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Article: Novel use of the Friedewald formula to tackle anomalous HDL-C results in two cases of paraproteinaemia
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TitleNovel use of the Friedewald formula to tackle anomalous HDL-C results in two cases of paraproteinaemia
 
AuthorsPang, RWC1
Tam, SCF1 1
 
Issue Date2004
 
PublisherElsevier Inc. The Journal's web site is located at http://www.elsevier.com/locate/clinbiochem
 
CitationClinical Biochemistry, 2004, v. 37 n. 3, p. 238-240 [How to Cite?]
DOI: http://dx.doi.org/10.1016/j.clinbiochem.2003.11.003
 
AbstractObjectives: We report here two cases of paraproteinaemia with one falsely low and the other dubiously high HDL-cholesterol (HDL-C) results. The spurious results seemed to be related to the nature (IgG or IgM) as well as tshe concentration of the paraproteins. Design and methods: We have been using an alternative approach to estimate the HDL-C concentration by incorporating into it the LDL-cholesterol (LDL-C) value obtained by direct measurements and by back-calculation based on the time-honored Friedewald equation in these atypical specimens as an interim measure, pending optimization of the Roche direct HDL-C plus assay currently in use in our laboratory. Results: This approach is convenient and does not require sophisticated instrumentation. What we are suggesting is to tackle this analytical problems on HDL-C assay due to paraprotein interference by back-calculating the HDL-C values from the measured LDL-C and triglyceride values using the Friedewald formula and is to be regarded as an alternative way to circumvent the interference issue without the need for more elaborative laboratory procedures. We do not intend to advocate screening every single HDL-C value obtained by the direct method for possible analytical errors using this approach. Conclusions: The back-calculation for HDL-C based on the Friedewald formula is conceived by the authors as an alternative and relatively simple way to estimate the HDL-C value in the presence of paraprotein interference, in particular when there is a minus HDL-C value or when the result is dubiously high. By the same token, when the measured HDL-C and the calculated HDL-C do not match further investigations would be warranted to safeguard the validity of the reported result. It is also, to the best of our knowledge, the first time extra bands due to the IgM and IgG paraproteins were demonstrated in the lipoprotein electrophoresis plate. © 2003 The Canadian Society of Clinical Chemists. All rights reserved.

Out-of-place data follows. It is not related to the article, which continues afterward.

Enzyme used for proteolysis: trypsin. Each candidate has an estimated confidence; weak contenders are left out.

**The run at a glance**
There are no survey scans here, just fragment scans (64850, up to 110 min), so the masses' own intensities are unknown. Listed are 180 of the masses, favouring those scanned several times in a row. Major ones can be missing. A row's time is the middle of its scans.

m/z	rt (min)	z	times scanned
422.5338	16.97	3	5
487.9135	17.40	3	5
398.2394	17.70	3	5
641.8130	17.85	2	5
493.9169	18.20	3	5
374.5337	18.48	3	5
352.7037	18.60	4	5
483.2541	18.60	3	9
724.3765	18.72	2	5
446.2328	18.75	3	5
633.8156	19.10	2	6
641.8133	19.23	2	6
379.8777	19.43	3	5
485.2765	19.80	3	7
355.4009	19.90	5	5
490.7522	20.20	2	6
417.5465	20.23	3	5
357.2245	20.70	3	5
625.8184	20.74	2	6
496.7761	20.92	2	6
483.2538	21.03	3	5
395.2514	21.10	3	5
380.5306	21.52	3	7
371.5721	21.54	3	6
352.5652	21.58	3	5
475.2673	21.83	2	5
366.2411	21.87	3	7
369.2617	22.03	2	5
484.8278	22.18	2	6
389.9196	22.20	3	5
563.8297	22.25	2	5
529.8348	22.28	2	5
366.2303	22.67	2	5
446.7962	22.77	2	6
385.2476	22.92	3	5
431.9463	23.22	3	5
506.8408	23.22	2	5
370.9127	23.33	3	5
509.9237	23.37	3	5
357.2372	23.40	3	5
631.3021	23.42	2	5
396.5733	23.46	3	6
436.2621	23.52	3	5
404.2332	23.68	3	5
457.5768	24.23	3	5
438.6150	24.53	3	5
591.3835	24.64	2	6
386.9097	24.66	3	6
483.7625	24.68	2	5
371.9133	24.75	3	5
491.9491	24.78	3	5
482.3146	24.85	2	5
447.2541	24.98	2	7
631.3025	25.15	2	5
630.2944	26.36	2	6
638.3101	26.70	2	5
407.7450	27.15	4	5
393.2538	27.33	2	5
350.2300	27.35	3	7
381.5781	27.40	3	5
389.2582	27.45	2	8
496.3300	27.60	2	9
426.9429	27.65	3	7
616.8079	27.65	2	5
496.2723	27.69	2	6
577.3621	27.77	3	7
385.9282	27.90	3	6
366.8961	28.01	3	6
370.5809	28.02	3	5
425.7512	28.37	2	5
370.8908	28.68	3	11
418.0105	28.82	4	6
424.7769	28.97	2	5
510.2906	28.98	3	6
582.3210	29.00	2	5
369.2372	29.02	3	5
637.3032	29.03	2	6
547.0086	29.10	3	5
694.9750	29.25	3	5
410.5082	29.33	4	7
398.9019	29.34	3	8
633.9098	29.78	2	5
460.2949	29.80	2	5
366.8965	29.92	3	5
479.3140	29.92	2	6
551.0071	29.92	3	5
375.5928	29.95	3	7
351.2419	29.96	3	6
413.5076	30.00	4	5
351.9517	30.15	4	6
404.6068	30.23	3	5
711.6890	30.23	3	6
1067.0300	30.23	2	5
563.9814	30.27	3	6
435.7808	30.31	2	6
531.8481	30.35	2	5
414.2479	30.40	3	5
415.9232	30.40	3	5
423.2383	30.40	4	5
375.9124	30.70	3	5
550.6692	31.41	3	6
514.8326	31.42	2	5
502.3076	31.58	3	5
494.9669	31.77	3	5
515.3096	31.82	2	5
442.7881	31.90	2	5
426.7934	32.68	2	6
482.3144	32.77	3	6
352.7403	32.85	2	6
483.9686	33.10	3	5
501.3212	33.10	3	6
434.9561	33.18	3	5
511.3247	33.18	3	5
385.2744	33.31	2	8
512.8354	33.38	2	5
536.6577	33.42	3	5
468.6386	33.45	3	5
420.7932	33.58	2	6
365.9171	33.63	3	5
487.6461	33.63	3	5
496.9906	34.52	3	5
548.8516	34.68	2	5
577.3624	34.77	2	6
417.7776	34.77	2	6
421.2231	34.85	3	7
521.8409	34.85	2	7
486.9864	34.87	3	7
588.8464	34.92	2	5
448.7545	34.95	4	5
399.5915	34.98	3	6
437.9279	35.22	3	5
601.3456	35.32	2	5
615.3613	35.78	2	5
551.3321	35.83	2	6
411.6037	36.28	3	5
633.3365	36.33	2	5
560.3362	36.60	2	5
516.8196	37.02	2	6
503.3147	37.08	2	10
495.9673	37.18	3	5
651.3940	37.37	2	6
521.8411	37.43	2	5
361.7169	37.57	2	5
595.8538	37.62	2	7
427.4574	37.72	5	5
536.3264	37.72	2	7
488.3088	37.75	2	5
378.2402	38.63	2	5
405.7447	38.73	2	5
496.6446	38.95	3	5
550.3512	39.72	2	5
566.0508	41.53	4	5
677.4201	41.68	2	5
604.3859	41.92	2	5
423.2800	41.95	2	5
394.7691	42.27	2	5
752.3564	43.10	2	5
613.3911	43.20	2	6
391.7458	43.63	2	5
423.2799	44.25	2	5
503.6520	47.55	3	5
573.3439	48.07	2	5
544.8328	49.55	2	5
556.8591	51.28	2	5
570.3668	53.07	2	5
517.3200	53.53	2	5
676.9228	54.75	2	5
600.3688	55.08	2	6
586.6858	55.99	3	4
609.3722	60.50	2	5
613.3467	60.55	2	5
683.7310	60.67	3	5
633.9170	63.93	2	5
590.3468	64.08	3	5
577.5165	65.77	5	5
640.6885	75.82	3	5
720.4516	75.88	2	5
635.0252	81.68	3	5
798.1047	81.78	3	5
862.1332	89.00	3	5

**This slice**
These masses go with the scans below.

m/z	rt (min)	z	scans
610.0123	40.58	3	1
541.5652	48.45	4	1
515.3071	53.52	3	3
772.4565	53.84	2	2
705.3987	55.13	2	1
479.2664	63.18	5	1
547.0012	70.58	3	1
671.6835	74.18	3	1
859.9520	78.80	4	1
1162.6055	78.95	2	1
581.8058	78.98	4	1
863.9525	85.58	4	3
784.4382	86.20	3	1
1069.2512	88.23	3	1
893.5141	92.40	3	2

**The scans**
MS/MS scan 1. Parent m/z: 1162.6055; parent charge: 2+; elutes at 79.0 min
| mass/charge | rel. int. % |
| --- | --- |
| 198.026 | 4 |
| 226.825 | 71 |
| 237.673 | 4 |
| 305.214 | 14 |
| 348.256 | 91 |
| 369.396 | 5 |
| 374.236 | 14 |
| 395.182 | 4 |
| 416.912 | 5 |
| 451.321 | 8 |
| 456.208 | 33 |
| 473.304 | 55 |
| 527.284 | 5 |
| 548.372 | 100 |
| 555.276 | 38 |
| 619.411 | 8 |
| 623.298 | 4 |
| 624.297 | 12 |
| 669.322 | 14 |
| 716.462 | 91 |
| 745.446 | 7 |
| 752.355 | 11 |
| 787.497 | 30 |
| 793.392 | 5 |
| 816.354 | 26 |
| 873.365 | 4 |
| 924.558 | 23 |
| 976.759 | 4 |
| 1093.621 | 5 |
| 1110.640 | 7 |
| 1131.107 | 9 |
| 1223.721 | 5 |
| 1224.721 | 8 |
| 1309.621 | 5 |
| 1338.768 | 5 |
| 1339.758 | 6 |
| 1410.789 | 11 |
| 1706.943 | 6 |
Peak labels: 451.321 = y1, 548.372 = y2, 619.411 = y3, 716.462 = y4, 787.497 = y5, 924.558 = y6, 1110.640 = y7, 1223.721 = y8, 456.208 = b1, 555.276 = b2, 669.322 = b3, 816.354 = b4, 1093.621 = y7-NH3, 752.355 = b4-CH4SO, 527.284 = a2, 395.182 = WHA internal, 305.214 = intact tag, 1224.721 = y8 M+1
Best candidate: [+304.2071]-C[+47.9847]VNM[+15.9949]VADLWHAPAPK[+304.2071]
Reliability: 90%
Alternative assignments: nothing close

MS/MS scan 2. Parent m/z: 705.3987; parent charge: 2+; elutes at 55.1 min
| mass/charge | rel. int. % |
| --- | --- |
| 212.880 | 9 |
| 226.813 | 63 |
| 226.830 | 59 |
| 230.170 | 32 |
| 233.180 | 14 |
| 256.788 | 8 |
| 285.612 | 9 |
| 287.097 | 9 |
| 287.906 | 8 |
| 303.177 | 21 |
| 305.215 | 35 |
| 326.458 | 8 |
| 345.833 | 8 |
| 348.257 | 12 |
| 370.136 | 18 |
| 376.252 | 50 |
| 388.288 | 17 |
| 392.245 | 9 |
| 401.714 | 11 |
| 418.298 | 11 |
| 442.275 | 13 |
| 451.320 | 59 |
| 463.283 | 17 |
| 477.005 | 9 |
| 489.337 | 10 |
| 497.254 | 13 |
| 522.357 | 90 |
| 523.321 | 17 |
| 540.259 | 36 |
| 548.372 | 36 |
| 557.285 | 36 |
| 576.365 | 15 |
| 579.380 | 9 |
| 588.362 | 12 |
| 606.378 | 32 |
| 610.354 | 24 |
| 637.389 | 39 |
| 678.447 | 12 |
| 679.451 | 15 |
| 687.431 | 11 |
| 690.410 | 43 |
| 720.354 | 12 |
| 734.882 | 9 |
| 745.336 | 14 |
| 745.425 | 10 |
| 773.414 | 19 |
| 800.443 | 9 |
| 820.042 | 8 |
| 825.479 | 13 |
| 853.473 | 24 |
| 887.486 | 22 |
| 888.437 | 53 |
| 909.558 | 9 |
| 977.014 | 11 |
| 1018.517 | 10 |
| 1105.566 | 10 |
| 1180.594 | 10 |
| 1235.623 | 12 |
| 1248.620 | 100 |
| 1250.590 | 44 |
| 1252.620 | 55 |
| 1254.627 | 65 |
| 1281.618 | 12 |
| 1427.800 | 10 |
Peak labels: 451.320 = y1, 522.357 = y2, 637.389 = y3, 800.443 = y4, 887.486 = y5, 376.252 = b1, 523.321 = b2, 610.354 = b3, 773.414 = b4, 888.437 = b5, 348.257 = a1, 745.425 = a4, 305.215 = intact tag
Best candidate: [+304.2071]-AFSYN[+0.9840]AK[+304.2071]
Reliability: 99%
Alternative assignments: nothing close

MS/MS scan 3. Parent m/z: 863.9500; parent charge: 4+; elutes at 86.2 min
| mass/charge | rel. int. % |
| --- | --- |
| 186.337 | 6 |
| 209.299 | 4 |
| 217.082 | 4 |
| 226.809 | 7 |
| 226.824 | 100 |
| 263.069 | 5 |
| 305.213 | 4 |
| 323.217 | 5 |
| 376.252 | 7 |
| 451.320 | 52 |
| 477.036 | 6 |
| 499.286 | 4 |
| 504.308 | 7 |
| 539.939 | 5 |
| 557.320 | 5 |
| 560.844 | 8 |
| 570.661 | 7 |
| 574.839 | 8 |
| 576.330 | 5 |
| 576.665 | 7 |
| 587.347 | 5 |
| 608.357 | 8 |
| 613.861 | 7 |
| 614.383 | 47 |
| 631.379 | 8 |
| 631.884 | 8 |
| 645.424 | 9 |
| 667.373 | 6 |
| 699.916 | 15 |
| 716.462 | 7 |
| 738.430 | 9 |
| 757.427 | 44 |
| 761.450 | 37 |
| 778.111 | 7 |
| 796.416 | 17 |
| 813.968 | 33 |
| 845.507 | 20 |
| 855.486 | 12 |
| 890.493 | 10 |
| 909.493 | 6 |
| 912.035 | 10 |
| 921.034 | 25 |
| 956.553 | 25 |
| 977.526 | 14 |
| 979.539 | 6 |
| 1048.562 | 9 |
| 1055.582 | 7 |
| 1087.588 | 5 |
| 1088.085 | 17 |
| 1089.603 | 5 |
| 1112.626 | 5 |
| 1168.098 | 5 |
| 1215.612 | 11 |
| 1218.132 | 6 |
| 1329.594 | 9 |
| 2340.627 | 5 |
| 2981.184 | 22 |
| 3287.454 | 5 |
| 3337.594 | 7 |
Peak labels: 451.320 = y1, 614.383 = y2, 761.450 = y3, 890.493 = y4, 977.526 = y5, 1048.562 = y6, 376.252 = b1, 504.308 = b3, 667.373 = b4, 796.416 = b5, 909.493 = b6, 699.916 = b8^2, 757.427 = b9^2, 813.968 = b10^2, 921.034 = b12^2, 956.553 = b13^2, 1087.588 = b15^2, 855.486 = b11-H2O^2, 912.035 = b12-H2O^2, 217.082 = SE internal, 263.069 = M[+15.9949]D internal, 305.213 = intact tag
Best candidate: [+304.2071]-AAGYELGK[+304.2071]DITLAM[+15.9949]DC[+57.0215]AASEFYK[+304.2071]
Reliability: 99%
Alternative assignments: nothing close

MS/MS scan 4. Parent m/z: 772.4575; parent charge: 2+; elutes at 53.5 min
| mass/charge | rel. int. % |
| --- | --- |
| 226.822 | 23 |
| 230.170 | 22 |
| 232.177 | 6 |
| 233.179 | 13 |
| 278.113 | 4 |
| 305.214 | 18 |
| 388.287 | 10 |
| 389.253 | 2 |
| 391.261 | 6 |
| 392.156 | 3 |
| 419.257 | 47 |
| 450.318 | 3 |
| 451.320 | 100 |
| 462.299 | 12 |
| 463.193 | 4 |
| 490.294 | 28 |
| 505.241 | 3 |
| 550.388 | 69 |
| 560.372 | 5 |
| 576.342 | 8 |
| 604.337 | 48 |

ISSN0009-9120
2012 Impact Factor: 2.45
2012 SCImago Journal Rankings: 0.654
 
DOIhttp://dx.doi.org/10.1016/j.clinbiochem.2003.11.003
 
ReferencesReferences in Scopus
 
DC FieldValue
dc.contributor.authorPang, RWC
 
dc.contributor.authorTam, SCF
 
dc.date.accessioned2012-10-30T06:25:21Z
 
dc.date.available2012-10-30T06:25:21Z
 
dc.date.issued2004